Science - December 6, 2007

Beware of the harlequin ladybird

The multi-coloured harlequin ladybird (Harmonia axyridis) should never have been released as a biological pest control agent in north-western Europe, writes entomologist Professor Joop van Lenteren and a number of colleagues in an online pre-publication edition of the journal BioControl.

The harlequin ladybird looks attractive, but is rapidly becoming a worldwide pest.
The ladybird, which varies in colour from red to black and has differing numbers of spots or patches, was introduced for aphid control in Europe in 1995 by the Belgian firm Biobest. On the instructions leaflet the bug is described as an ‘aphid guzzler’ that is suitable for release in greenhouse crops as well as open field crops, parks and public spaces. It was not long, however, before reports started coming in that the ladybird was doing well in the wild and was happily eating the larvae of indigenous fellow-species members. The harlequin ladybird has also damaged the reputation of this otherwise popular species by occasionally biting humans. In North America the ladybird even seems to be turning into a pest itself in fruit.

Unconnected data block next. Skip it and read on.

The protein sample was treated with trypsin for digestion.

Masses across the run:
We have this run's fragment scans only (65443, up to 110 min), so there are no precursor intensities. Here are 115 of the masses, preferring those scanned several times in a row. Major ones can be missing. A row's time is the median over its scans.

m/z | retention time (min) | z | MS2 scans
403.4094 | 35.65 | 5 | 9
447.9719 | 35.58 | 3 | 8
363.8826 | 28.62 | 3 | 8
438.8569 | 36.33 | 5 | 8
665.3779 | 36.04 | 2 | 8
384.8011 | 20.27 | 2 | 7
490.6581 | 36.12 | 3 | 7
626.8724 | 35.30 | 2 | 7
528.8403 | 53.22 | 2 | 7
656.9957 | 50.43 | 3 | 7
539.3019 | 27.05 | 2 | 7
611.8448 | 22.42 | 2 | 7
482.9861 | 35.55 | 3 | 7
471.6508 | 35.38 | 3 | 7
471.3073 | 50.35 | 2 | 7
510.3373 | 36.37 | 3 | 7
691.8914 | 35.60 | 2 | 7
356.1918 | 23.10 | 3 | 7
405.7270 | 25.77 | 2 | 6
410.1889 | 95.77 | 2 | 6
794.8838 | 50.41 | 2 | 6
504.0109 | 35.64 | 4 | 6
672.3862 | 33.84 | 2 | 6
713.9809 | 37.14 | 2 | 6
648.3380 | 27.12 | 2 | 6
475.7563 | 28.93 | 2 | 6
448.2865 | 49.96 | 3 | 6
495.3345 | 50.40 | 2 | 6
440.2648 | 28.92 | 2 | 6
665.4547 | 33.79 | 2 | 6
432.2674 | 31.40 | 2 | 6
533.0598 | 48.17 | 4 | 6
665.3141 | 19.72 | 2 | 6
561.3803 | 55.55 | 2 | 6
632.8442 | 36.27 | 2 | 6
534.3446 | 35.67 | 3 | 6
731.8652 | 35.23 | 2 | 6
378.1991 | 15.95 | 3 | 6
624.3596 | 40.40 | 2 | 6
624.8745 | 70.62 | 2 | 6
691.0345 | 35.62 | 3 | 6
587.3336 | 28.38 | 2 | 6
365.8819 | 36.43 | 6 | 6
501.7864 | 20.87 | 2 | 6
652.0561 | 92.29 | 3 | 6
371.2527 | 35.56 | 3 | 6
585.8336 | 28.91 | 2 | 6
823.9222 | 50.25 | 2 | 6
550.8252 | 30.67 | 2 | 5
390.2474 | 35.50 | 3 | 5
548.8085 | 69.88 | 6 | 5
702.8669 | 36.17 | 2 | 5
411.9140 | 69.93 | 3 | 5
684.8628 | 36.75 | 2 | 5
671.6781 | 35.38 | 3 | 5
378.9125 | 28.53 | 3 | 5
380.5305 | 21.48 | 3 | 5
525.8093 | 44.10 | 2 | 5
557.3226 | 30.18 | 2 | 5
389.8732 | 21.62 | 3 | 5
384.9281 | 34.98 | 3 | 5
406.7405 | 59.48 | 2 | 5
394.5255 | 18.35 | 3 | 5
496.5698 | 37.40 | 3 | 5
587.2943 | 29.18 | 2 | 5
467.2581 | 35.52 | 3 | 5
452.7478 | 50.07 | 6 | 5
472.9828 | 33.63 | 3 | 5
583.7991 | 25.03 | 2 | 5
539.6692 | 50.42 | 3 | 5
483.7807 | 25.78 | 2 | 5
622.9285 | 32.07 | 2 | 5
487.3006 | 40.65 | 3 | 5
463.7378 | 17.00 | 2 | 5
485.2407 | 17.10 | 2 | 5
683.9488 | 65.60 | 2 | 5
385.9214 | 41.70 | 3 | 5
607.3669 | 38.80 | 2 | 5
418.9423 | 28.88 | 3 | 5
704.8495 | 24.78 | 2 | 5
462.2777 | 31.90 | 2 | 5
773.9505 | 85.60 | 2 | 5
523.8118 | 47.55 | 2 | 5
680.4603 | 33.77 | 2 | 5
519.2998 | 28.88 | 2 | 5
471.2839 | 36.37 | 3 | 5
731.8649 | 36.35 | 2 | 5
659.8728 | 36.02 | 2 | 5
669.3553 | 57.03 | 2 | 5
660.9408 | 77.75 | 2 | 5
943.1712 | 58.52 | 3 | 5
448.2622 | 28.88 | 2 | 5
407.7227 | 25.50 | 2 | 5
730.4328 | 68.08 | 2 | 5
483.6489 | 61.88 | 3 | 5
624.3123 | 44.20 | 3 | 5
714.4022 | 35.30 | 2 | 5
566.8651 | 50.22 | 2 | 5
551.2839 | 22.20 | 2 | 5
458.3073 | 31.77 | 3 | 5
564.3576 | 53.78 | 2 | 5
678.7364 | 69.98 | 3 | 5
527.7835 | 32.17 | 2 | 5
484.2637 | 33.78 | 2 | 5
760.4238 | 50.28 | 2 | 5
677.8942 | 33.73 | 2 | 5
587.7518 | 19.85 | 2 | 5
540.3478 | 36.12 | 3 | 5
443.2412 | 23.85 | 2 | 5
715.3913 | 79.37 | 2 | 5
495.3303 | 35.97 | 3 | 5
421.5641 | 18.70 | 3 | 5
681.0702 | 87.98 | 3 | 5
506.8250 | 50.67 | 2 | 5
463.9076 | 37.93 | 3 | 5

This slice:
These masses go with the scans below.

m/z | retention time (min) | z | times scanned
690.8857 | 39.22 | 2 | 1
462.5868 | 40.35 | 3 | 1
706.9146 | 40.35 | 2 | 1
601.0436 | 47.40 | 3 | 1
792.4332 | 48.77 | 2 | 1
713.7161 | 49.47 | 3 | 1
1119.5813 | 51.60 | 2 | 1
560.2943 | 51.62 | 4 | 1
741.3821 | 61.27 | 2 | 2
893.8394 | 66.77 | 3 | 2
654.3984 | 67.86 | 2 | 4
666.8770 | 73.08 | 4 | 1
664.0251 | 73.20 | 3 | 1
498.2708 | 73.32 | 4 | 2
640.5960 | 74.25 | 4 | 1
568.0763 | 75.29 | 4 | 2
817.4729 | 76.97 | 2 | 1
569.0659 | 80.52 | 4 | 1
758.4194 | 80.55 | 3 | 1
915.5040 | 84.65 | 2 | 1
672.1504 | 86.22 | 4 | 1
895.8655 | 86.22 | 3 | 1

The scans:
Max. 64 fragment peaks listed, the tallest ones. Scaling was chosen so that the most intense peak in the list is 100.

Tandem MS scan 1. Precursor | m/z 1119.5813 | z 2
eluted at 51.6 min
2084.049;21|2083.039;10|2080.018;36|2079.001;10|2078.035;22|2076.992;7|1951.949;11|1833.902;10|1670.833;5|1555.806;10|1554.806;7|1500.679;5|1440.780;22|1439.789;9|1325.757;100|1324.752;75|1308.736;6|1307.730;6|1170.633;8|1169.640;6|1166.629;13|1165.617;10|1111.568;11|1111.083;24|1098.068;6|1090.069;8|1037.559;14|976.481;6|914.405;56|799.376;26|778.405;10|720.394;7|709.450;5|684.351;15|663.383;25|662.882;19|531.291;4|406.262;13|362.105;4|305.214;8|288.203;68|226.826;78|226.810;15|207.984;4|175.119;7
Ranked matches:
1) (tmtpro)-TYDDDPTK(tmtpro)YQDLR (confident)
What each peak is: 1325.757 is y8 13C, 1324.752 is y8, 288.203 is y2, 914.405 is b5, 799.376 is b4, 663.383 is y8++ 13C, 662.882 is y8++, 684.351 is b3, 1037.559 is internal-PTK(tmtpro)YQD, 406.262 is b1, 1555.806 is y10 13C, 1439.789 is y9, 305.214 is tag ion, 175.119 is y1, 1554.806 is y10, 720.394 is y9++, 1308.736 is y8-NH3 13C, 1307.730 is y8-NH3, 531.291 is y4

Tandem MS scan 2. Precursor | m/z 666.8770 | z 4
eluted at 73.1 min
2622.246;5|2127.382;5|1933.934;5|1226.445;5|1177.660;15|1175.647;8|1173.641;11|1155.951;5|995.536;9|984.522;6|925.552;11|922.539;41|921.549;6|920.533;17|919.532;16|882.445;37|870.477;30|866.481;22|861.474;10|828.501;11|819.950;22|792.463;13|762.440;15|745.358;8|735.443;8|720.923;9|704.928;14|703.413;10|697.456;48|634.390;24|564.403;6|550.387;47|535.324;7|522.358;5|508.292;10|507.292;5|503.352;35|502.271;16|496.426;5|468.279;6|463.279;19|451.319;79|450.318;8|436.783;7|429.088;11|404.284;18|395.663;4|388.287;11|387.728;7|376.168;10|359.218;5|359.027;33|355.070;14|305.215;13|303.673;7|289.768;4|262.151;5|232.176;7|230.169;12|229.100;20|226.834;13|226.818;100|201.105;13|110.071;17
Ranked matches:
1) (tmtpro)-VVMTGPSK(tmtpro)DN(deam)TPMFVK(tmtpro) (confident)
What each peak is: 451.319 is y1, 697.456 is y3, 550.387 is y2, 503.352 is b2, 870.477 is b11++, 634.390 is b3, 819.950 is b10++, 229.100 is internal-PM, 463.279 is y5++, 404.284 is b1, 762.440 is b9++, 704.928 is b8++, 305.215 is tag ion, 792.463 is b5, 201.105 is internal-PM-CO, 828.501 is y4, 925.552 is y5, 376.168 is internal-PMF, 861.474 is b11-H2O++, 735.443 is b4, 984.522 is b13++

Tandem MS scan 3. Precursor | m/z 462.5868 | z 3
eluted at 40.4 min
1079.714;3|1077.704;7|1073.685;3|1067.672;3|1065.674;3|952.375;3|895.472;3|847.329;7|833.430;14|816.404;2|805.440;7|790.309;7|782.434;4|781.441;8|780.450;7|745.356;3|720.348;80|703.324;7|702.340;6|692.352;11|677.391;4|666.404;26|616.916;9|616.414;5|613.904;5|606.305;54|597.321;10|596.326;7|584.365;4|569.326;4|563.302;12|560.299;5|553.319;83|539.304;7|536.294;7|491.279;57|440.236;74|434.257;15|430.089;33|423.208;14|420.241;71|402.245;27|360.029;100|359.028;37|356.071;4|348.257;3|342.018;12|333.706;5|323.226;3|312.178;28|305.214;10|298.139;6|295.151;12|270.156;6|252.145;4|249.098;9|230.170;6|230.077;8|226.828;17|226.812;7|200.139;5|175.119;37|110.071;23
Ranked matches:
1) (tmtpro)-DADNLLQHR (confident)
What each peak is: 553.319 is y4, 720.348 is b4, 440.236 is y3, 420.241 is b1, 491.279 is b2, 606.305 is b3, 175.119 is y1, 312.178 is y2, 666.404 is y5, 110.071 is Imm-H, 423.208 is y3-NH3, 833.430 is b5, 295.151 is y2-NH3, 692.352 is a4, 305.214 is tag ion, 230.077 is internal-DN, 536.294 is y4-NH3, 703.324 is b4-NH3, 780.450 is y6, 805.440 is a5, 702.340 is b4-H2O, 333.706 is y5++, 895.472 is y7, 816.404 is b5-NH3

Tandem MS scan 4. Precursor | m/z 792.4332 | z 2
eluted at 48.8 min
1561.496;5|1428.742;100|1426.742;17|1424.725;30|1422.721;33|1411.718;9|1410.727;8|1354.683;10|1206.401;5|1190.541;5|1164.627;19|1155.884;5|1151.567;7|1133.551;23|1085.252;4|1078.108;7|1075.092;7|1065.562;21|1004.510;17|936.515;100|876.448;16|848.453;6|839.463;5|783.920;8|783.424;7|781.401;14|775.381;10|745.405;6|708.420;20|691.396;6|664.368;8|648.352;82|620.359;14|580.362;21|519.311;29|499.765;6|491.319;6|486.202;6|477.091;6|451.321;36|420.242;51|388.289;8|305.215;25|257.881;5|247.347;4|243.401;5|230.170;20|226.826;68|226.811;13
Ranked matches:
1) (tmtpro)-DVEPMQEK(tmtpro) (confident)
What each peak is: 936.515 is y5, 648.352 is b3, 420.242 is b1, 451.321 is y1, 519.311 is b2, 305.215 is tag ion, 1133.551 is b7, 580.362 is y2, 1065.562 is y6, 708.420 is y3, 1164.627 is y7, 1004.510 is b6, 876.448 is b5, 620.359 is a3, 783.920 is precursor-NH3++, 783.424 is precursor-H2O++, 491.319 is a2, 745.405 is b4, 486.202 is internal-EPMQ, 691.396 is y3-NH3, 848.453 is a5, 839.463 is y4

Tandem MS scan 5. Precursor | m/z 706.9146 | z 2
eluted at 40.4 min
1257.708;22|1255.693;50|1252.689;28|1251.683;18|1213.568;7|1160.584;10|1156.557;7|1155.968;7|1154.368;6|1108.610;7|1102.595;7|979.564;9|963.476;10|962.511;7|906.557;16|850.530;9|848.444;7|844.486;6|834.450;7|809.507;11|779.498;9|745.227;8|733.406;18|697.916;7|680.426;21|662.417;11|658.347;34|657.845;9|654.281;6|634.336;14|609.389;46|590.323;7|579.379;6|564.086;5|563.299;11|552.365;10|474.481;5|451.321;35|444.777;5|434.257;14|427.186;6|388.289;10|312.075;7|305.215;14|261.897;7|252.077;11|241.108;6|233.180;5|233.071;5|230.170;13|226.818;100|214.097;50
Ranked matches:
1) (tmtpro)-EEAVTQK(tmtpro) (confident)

In the lead article in the coming issue of BioControl, which is almost entirely devoted to H. axyridis, Van Lenteren, Dr Antoon Loomans of the Plant Protection Service of the Netherlands and two Swiss colleagues analyse the dangers of the ladybird. They do so by means of a recently developed method of risk evaluation for natural enemies. The researchers conclude that harlequin ladybird should never have been permitted for use as a natural enemy for a number of reasons. One is that it preys on too many different kinds of animals and another is that it can travel over fifty kilometres a year. The scientific literature available on the species in 1995 was also ‘sufficient to reject import and release of this species’. According to the authors, the matter underlines the ‘urgent need for harmonized, world-wide regulation of biological control agents’.

Elsewhere in the journal, Dr Theodoor Heijerman of the Biosystematics group and three colleagues from the Plant Protection Service make predictions based on the Climex distribution programme: H. axyridis looks set to stay in Mediterranean Europe, South America, Africa, Australia and New Zealand.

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